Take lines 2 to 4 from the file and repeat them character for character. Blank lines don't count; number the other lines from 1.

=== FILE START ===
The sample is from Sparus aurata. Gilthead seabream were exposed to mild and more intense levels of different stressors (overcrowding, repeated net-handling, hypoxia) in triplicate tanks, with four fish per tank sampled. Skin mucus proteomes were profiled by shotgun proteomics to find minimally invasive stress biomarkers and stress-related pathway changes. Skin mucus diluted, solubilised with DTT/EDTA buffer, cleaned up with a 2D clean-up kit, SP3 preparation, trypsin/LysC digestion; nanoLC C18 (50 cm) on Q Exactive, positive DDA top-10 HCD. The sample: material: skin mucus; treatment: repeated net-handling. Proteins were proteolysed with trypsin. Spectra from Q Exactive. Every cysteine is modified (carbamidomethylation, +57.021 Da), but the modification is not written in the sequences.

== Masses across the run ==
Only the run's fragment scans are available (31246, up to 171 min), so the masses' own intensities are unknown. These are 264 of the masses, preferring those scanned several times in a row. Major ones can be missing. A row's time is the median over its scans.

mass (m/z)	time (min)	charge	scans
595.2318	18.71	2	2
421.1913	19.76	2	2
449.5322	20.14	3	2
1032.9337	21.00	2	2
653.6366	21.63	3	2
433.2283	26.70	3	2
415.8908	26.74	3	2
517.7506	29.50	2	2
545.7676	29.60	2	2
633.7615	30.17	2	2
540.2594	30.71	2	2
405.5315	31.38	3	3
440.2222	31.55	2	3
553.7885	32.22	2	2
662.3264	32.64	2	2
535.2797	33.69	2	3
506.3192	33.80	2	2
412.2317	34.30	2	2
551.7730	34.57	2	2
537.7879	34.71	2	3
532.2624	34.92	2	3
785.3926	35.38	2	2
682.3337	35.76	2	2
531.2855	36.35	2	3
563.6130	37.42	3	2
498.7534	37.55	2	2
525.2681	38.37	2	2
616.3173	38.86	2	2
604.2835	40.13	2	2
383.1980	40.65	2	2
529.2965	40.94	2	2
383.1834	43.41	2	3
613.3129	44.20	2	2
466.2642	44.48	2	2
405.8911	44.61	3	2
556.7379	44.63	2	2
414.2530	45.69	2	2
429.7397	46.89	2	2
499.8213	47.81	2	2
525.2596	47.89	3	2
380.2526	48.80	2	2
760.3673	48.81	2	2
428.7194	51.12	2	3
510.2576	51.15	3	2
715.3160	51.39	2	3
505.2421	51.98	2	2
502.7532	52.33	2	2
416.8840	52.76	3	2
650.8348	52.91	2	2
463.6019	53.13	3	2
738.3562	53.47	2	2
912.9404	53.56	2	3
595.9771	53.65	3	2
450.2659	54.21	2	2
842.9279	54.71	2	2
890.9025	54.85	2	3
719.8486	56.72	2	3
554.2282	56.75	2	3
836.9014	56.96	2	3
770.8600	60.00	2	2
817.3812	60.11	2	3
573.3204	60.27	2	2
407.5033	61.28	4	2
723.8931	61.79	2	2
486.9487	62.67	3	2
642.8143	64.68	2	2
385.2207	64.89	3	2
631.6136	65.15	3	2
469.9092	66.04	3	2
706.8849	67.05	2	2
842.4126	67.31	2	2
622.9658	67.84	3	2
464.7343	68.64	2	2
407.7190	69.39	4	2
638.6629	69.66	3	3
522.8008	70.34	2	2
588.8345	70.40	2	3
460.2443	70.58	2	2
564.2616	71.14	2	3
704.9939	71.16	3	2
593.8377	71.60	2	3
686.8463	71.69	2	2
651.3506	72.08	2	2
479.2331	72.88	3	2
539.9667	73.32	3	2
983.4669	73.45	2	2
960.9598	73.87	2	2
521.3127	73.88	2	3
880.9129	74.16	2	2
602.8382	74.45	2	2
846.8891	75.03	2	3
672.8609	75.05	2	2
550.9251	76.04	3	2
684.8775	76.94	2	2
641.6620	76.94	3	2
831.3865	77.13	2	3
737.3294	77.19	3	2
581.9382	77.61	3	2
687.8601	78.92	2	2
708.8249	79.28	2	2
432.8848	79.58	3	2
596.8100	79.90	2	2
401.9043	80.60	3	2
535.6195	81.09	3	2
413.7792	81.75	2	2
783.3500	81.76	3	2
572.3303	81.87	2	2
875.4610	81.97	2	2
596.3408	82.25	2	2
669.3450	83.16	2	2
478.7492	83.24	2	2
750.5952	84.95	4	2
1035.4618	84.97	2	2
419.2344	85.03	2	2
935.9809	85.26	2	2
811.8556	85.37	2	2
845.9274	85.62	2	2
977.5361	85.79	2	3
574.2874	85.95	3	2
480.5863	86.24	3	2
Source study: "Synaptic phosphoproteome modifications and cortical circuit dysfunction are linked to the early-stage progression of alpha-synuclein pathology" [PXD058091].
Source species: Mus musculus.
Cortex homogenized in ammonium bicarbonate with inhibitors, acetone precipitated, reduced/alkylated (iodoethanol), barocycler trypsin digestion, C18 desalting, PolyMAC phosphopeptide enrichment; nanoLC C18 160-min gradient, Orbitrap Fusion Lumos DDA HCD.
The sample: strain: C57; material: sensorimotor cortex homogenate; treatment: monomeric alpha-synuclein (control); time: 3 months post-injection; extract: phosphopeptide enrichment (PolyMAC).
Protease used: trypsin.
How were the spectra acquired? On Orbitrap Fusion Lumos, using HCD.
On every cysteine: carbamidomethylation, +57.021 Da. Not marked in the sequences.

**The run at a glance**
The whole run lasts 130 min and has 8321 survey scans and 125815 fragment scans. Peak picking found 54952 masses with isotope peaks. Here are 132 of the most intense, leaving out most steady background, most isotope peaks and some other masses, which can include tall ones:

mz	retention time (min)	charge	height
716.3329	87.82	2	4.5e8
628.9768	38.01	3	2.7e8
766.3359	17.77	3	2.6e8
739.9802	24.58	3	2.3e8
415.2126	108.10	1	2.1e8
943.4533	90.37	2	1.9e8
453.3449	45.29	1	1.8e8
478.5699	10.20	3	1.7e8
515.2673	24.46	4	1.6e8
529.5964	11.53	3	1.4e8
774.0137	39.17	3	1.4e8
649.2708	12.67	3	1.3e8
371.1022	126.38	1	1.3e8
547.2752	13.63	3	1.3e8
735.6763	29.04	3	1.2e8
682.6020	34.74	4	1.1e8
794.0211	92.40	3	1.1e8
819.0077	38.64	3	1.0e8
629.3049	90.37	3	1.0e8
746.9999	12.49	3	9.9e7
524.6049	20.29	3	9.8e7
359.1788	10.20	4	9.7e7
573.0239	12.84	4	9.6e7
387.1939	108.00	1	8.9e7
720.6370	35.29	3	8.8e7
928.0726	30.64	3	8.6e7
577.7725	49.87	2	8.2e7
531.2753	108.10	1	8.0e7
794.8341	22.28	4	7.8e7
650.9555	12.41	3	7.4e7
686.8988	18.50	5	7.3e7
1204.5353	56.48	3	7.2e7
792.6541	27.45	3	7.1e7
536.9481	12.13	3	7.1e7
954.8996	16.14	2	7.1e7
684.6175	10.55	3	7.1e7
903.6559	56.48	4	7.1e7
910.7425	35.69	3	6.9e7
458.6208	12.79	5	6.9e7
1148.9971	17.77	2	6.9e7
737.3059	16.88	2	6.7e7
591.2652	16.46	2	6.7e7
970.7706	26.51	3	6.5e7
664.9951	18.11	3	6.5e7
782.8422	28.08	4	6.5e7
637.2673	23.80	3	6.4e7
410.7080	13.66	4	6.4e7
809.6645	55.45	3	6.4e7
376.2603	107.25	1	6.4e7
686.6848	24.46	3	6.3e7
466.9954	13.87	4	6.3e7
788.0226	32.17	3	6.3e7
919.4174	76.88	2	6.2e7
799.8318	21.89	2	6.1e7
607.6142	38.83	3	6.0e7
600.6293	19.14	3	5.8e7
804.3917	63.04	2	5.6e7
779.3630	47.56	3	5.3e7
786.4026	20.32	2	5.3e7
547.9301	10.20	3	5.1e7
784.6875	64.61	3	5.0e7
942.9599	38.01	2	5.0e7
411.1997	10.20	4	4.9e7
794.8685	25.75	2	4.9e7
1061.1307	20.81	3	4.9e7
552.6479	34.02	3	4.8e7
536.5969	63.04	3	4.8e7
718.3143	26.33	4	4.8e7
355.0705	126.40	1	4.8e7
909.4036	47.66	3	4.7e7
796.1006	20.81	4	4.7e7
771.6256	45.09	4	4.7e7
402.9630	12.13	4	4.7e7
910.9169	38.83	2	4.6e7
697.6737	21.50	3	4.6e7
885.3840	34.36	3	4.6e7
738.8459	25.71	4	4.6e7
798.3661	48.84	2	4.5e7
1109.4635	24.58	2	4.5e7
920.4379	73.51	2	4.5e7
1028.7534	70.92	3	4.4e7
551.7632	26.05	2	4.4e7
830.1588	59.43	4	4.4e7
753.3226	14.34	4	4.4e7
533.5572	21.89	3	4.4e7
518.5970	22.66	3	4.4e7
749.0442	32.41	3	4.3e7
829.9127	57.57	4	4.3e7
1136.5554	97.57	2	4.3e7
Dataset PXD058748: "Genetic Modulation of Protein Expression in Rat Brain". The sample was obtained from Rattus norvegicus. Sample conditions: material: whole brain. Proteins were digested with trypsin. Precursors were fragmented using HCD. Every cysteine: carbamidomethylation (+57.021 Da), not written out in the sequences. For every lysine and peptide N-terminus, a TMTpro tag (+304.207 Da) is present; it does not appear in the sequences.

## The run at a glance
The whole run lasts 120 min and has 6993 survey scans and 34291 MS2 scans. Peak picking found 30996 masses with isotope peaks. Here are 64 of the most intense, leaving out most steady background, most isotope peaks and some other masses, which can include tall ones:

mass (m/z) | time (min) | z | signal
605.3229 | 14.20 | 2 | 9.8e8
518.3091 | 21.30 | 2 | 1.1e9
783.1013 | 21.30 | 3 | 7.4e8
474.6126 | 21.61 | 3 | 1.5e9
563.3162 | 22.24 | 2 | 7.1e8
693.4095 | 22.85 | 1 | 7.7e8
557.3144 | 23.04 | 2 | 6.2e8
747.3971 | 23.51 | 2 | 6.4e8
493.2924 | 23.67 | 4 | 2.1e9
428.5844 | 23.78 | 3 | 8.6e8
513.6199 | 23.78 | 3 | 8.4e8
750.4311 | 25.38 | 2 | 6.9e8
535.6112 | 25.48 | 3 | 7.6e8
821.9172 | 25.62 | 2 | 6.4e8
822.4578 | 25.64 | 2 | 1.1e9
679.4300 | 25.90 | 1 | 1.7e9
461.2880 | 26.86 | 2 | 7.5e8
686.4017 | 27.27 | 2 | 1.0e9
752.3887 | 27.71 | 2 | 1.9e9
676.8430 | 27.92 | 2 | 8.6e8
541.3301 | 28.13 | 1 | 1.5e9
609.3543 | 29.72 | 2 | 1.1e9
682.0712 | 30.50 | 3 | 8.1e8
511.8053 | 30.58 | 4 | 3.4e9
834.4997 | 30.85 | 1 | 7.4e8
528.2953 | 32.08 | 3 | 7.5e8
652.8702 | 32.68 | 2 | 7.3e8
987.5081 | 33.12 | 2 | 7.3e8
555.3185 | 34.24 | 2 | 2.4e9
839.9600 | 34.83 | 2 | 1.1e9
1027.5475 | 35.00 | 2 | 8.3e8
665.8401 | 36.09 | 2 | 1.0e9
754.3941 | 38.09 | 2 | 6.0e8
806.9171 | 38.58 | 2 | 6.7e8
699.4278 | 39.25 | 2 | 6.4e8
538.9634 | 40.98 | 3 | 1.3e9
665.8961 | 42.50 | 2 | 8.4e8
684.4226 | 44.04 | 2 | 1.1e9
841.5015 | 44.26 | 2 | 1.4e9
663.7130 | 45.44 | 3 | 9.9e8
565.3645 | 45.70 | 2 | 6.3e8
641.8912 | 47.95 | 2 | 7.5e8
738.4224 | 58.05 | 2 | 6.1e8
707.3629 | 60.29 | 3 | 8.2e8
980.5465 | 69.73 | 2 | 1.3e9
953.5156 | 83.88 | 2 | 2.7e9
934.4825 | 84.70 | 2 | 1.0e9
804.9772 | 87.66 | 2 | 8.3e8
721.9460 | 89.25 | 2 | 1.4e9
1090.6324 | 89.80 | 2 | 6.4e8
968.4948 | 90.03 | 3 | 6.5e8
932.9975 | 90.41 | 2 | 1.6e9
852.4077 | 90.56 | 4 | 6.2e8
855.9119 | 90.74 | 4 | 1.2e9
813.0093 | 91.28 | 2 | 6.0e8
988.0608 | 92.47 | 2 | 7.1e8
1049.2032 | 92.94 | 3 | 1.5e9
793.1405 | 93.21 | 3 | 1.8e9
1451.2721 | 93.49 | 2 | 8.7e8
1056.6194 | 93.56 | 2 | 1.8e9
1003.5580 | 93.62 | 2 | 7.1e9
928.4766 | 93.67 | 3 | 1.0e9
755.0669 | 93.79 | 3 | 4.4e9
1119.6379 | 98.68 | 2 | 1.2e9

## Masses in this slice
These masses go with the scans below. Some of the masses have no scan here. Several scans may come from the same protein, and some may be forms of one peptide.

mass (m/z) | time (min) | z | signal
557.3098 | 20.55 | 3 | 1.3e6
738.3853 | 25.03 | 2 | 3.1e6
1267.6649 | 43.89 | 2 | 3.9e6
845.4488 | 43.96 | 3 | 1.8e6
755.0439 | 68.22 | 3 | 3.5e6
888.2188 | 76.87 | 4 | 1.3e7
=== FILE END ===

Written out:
== Masses across the run ==
Only the run's fragment scans are available (31246, up to 171 min), so the masses' own intensities are unknown. These are 264 of the masses, preferring those scanned several times in a row. Major ones can be missing. A row's time is the median over its scans.

mass (m/z)	time (min)	charge	scans